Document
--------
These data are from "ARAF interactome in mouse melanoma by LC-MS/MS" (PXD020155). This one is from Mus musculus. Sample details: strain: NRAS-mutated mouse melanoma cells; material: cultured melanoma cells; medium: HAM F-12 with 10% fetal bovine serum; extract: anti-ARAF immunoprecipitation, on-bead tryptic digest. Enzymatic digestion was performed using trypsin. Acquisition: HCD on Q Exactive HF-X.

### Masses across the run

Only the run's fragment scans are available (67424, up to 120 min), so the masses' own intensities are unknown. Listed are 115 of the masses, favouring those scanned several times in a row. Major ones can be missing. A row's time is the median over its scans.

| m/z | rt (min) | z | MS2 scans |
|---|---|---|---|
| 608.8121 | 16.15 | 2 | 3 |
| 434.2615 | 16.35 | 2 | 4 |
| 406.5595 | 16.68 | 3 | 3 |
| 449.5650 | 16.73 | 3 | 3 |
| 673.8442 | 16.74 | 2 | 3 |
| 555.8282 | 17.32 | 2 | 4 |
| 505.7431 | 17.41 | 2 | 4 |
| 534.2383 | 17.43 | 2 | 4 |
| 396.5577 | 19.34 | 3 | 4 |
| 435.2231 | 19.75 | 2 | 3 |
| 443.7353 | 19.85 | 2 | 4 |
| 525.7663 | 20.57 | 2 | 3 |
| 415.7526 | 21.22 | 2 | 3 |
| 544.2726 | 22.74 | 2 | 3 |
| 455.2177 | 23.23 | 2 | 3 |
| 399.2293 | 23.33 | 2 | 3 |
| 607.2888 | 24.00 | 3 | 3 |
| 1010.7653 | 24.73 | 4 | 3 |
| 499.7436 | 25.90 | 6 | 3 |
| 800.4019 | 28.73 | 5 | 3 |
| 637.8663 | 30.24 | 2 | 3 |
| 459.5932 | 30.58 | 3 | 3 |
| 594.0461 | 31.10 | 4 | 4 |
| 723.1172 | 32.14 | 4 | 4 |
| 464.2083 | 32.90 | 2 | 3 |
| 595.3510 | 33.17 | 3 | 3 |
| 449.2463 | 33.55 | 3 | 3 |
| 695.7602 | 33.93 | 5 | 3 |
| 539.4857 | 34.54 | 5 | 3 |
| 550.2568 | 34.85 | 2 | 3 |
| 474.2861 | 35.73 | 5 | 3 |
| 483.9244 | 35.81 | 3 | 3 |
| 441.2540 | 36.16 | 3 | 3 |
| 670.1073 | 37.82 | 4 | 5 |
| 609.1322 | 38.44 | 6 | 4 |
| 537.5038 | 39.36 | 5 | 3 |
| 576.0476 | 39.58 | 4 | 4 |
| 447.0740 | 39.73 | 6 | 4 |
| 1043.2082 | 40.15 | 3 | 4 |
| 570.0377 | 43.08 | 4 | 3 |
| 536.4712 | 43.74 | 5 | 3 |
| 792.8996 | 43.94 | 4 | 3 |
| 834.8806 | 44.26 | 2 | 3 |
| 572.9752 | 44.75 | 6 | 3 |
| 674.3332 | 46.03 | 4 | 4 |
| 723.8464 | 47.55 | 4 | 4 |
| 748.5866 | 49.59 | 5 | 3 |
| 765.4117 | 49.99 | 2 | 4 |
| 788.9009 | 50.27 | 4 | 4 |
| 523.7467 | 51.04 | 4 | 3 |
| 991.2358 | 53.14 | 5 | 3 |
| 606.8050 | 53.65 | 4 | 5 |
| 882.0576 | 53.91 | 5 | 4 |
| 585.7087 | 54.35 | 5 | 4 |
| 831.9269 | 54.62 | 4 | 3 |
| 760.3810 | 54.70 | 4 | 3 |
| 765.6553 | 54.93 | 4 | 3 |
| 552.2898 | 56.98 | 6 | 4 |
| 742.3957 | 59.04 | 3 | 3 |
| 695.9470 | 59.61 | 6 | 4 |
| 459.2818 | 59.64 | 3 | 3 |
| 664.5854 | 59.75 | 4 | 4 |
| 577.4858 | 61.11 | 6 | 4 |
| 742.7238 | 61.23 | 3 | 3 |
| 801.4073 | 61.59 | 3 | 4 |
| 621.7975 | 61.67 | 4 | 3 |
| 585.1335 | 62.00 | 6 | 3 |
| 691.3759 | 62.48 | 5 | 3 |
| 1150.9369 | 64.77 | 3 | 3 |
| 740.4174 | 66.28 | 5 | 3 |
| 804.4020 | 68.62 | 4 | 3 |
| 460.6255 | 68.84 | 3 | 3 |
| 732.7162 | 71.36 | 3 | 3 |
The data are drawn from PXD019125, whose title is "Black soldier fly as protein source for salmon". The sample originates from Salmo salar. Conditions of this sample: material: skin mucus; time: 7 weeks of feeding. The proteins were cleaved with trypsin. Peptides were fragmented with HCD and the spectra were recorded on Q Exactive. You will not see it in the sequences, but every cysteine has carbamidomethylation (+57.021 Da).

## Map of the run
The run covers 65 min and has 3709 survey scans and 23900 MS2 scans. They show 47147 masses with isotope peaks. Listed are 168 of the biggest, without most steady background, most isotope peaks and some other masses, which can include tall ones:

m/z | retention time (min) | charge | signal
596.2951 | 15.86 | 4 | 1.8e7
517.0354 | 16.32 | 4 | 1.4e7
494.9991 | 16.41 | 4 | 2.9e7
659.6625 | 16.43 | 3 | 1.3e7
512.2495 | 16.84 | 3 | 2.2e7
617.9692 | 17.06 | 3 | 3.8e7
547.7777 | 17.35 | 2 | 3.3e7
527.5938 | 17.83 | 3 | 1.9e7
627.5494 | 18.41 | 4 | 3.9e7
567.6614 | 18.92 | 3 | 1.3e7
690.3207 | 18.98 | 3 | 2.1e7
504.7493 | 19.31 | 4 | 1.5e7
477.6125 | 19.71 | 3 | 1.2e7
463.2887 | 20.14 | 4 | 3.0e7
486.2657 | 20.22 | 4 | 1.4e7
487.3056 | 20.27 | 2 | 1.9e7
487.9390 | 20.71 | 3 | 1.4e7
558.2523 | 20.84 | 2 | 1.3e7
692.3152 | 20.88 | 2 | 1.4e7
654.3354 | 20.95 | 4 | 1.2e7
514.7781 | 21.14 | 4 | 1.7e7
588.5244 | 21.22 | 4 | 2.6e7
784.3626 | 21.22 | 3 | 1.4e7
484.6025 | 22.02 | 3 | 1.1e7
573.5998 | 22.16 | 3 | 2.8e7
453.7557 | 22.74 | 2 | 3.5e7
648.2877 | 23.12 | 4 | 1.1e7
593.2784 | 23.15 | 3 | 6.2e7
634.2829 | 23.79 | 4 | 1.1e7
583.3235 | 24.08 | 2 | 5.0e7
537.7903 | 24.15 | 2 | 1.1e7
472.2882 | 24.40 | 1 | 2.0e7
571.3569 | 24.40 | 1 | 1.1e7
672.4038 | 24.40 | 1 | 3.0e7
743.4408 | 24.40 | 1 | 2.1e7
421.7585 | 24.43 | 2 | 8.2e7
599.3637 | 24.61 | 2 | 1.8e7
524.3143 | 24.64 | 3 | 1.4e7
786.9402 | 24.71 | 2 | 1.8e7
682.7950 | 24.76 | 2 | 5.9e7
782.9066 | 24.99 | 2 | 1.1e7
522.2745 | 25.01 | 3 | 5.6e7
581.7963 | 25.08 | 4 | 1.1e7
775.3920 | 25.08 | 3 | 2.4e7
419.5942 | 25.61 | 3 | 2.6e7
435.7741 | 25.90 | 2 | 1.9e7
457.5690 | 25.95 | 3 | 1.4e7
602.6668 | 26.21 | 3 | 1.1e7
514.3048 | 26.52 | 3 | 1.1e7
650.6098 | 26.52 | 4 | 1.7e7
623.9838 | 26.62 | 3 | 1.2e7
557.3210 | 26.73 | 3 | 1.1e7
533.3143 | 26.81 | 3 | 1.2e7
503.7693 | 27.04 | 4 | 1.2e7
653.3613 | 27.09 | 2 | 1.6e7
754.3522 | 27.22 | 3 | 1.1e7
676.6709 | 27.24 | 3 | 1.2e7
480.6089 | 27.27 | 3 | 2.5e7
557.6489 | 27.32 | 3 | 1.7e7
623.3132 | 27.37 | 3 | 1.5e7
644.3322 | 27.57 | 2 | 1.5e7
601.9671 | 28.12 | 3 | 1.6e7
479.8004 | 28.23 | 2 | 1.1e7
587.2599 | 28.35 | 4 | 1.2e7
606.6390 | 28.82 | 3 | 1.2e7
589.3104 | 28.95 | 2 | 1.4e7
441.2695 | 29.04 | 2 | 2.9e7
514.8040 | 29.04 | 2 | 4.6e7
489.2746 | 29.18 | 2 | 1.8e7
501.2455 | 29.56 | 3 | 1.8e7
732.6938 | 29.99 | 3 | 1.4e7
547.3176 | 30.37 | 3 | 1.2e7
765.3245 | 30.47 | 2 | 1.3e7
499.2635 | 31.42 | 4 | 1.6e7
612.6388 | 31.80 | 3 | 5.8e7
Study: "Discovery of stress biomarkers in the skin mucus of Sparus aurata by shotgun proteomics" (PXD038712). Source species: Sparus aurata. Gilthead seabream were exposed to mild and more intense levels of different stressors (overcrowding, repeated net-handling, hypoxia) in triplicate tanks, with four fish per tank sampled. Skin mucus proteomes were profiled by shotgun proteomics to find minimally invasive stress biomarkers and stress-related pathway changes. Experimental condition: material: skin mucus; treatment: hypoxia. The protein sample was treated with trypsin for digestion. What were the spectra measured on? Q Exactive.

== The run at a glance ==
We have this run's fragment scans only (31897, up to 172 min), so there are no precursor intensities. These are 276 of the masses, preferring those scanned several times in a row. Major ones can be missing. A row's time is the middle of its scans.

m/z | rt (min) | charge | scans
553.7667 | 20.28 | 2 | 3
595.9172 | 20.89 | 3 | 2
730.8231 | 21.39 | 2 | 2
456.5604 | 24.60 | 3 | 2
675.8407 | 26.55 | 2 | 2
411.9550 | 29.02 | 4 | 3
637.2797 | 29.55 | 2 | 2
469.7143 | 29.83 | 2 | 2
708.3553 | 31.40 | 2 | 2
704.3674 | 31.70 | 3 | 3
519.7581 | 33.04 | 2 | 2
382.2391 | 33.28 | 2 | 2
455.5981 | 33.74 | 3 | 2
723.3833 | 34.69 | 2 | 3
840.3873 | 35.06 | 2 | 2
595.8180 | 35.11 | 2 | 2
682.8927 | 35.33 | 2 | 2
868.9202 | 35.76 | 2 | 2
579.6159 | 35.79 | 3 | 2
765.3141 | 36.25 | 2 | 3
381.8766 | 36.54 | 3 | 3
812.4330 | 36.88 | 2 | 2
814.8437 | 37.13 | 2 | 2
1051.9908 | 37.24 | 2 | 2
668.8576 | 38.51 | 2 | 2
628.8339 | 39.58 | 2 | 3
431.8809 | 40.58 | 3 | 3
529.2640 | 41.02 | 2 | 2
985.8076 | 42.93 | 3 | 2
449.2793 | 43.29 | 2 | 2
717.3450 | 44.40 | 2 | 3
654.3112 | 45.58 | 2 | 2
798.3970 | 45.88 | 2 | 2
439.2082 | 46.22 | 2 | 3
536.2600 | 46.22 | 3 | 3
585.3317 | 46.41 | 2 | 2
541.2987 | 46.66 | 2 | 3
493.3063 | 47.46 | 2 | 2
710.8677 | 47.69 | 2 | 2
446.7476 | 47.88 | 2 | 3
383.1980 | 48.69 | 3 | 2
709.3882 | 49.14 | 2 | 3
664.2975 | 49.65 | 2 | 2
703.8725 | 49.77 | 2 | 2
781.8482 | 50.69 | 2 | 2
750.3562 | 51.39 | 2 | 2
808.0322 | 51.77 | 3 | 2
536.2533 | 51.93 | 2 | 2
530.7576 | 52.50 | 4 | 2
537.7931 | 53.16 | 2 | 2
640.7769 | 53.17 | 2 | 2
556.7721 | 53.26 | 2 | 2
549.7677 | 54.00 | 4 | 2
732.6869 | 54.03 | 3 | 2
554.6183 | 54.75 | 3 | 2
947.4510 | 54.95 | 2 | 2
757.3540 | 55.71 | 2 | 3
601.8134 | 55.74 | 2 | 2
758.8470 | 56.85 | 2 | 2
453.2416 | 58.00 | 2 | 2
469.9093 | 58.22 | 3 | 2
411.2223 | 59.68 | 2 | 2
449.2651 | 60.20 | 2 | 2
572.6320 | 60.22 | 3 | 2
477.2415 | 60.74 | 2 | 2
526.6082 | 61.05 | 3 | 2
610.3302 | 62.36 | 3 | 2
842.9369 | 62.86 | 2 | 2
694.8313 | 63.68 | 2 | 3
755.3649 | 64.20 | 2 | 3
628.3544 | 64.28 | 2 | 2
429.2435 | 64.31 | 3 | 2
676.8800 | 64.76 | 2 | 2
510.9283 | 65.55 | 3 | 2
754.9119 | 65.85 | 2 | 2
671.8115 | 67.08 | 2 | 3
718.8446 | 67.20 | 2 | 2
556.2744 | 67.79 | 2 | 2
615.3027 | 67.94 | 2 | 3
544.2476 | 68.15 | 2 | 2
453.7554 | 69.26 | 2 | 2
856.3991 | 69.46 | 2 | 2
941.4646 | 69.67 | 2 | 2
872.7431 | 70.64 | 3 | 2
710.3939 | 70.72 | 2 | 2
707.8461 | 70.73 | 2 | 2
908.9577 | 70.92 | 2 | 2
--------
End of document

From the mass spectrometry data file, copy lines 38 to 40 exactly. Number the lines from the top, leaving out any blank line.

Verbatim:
| 441.2540 | 36.16 | 3 | 3 |
| 670.1073 | 37.82 | 4 | 5 |
| 609.1322 | 38.44 | 6 | 4 |